Today, feed costs account for 50 to 70 percent of livestock and poultry production. What factors are driving these costs and how are scarce resources for food, feed and fuel going to be allocated in the future as we struggle to feed a growing population? These questions and more are answered in a landmark study reporting on the factors impacting current feed costs.
Earlier today, the report Future Patterns of U.S. Feed Grains, Biofuels, and Livestock and Poultry Feeding was presented by AFIA President and CEO, Joel G. Newman at the Federation of Animal Sciences symposium. The project was financed by the Institute for Feed Education & Research (IFEEDER) on behalf of the American Feed Industry Association (AFIA) and The Council on Food, Agricultural and Resource Economics (C-FARE).
The analysis includes an economic outlook of how industry profitability, production efficiency, and demand will be impacted as it pertains to U.S. feed grains and livestock and poultry feeding. Along with the key driving factors of future livestock and poultry industries, this study outlines variables and potential effects, addresses questions not answered, and covers short medium and long term horizons.
According to the report, the three main factors impacting feed availability and cost are biofuels, global demand, specific exports and annual crop yields.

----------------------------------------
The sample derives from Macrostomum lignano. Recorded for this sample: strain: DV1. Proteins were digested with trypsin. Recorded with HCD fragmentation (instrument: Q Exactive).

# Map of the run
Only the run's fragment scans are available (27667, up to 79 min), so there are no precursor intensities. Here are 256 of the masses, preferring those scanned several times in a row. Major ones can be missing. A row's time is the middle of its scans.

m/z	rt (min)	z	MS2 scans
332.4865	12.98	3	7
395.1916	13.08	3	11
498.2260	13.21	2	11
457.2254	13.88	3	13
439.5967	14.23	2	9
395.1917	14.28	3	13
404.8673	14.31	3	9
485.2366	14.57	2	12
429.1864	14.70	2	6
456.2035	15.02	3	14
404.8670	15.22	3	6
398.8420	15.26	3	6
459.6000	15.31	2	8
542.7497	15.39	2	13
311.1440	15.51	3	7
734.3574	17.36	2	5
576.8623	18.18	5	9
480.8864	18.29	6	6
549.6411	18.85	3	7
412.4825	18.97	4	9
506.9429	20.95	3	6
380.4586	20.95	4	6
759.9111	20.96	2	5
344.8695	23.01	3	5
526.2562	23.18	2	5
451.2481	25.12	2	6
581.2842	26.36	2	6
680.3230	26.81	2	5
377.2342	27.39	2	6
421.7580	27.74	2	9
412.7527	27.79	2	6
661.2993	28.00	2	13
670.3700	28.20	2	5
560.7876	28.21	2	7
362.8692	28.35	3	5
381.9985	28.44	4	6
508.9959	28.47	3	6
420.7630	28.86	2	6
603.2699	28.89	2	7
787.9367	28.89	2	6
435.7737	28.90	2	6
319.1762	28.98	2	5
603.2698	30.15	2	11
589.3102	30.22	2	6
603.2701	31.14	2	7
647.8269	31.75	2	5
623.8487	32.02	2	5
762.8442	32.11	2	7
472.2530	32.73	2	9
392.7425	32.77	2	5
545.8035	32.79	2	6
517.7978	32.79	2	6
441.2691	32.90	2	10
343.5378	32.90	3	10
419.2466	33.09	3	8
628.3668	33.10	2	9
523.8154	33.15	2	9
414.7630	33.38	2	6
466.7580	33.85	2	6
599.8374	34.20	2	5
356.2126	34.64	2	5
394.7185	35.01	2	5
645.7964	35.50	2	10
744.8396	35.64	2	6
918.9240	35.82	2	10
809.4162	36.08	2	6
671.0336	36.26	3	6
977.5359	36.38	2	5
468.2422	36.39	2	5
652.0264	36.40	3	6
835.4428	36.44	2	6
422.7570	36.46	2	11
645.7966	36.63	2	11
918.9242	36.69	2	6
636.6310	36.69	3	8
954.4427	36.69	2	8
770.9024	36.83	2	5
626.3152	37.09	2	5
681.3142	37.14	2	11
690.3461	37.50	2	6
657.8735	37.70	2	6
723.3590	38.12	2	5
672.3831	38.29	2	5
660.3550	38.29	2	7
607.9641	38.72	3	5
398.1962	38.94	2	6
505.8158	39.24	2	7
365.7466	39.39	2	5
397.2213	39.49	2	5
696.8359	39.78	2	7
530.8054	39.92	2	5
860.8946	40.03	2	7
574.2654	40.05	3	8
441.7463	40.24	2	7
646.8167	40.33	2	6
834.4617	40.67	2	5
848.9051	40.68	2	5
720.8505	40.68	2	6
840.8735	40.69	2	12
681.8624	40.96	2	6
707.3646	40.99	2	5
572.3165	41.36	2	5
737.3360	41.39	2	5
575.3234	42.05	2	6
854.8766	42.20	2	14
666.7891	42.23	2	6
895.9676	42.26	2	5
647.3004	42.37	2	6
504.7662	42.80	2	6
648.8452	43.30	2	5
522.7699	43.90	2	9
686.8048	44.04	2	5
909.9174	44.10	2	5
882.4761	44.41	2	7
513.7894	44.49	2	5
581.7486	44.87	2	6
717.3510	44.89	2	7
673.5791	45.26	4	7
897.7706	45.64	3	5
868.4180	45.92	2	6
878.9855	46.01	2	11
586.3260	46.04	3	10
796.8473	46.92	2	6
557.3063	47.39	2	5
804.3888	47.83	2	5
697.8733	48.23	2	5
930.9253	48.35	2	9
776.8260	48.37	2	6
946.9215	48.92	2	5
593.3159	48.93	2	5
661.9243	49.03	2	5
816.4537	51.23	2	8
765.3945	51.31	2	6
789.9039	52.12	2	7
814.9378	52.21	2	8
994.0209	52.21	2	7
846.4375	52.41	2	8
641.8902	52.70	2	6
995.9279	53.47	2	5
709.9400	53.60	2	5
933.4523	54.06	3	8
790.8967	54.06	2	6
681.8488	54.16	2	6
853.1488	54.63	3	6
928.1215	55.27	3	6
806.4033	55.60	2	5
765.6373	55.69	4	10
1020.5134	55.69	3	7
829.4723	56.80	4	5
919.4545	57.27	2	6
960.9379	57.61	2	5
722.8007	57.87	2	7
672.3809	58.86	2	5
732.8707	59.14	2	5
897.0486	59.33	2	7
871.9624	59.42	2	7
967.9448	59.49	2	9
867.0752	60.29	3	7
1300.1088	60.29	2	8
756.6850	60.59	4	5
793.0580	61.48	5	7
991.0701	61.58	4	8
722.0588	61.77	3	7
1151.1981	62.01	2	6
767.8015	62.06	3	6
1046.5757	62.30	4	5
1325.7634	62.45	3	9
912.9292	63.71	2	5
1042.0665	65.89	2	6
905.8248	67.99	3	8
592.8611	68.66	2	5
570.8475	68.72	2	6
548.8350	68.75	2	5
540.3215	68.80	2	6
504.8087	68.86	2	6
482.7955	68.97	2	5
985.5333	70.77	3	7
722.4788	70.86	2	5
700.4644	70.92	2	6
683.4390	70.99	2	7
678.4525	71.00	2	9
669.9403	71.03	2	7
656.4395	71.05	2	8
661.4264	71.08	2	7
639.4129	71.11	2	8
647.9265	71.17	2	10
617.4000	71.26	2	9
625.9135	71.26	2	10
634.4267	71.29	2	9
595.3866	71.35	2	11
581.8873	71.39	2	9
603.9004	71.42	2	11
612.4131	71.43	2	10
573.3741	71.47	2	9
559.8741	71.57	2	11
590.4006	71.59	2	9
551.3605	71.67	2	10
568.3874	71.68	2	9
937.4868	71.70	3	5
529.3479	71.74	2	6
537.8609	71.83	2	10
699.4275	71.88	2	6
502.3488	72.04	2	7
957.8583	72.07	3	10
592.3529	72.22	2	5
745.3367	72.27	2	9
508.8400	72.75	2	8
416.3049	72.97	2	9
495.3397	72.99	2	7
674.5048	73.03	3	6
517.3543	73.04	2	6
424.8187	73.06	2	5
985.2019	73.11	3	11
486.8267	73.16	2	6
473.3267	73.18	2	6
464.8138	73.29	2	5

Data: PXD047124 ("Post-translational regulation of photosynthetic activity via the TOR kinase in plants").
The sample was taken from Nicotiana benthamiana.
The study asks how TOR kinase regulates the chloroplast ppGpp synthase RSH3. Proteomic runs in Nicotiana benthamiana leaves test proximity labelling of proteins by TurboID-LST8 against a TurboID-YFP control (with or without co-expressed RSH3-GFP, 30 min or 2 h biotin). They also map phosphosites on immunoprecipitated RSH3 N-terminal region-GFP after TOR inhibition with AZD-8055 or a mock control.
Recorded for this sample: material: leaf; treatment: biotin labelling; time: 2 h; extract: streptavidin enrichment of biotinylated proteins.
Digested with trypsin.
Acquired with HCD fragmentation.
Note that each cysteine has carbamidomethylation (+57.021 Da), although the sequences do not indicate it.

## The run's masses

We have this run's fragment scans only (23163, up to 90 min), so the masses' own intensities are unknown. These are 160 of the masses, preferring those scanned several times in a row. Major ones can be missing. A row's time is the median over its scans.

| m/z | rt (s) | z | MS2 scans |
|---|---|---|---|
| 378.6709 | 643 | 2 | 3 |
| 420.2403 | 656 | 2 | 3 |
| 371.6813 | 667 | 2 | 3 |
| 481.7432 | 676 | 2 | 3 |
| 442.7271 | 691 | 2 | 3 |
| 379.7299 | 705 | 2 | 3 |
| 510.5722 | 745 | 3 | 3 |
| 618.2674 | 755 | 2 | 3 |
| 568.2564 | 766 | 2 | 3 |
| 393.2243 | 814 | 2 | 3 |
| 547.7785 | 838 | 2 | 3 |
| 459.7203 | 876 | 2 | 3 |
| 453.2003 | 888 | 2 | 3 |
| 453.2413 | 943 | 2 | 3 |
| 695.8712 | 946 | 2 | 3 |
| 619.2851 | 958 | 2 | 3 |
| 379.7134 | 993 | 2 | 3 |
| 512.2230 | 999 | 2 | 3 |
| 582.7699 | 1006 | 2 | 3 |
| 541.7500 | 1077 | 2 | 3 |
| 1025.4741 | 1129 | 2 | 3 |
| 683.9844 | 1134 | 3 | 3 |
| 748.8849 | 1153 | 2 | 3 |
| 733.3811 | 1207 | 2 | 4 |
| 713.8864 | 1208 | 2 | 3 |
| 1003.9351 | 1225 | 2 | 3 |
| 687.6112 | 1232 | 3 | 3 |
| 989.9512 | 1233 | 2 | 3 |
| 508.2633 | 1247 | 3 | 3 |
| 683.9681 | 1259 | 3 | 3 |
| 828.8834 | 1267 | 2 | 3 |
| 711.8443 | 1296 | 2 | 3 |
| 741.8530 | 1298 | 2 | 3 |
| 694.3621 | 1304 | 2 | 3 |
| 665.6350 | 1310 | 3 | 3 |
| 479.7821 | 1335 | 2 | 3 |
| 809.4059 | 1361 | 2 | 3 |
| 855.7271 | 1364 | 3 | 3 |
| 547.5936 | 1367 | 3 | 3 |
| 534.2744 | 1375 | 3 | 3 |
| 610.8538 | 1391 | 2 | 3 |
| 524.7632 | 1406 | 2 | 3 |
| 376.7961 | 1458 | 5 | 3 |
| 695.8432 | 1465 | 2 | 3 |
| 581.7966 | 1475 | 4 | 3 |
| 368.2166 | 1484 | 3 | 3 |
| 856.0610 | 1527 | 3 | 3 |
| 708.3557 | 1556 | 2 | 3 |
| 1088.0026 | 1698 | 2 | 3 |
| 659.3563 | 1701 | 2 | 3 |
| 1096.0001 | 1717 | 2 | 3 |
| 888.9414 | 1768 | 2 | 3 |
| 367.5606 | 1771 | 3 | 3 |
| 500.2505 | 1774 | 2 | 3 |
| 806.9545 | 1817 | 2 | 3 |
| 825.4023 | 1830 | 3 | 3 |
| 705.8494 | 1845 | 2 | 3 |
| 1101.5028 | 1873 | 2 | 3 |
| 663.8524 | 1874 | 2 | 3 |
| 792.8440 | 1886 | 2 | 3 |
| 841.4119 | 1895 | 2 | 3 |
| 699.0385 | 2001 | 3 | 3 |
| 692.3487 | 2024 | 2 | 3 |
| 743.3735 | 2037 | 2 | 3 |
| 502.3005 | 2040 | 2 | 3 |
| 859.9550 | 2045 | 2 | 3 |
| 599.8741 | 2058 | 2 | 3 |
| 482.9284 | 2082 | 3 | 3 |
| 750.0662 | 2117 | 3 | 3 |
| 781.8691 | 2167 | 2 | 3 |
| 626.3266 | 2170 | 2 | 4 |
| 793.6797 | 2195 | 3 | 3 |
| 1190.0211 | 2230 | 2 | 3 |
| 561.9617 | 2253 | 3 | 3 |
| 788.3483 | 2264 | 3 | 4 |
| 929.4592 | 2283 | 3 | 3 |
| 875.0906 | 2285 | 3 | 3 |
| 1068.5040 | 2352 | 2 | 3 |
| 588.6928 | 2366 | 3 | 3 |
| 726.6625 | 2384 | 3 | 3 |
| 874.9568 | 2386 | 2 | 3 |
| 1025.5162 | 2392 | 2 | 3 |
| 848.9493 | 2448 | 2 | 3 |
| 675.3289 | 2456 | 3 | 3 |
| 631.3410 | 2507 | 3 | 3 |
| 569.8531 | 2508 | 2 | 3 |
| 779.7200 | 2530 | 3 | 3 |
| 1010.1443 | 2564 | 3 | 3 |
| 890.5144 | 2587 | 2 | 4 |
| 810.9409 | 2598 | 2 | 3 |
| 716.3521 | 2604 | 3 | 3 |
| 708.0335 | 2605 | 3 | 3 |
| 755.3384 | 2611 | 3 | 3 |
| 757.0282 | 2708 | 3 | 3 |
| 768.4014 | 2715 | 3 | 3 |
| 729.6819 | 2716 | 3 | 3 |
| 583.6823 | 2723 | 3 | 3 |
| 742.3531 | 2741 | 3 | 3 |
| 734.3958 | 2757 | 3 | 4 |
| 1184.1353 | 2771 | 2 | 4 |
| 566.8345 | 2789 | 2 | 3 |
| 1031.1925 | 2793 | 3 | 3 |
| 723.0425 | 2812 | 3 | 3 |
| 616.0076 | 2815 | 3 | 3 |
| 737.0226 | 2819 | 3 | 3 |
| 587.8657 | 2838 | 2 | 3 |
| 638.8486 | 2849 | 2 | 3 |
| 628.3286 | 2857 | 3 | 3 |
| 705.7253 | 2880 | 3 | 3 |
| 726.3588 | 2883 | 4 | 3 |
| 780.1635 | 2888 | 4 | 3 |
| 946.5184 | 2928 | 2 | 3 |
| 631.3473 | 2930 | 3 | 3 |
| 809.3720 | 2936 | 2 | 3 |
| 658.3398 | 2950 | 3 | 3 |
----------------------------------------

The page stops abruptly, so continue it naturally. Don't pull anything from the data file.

“The U.S. livestock and poultry industries are working under significantly different dynamics than they were just 5 or 10 years ago,” explained AFIA’s president and CEO, Joel G. Newman. “This changing environment will not slow up in the coming years,” he added.
In the short-term, feed availability should improve, provided weather doesn’t impact grain production significantly. Beyond the short-term, the livestock and poultry industries need to keep an eye on things such as China’s demand for not only corn and soybeans but ultimately, meat, milk and eggs; the development of biobutanol; and potential growth in production of de-oiled distillers grains.
“The U.S. agriculture and food system is the envy of the world,” stated Newman. “We are the technology leaders and need to continue to be – this is the key to success of feeding the growing population by 2050 – the use of and acceptance of technology to feed more people using fewer natural resources.”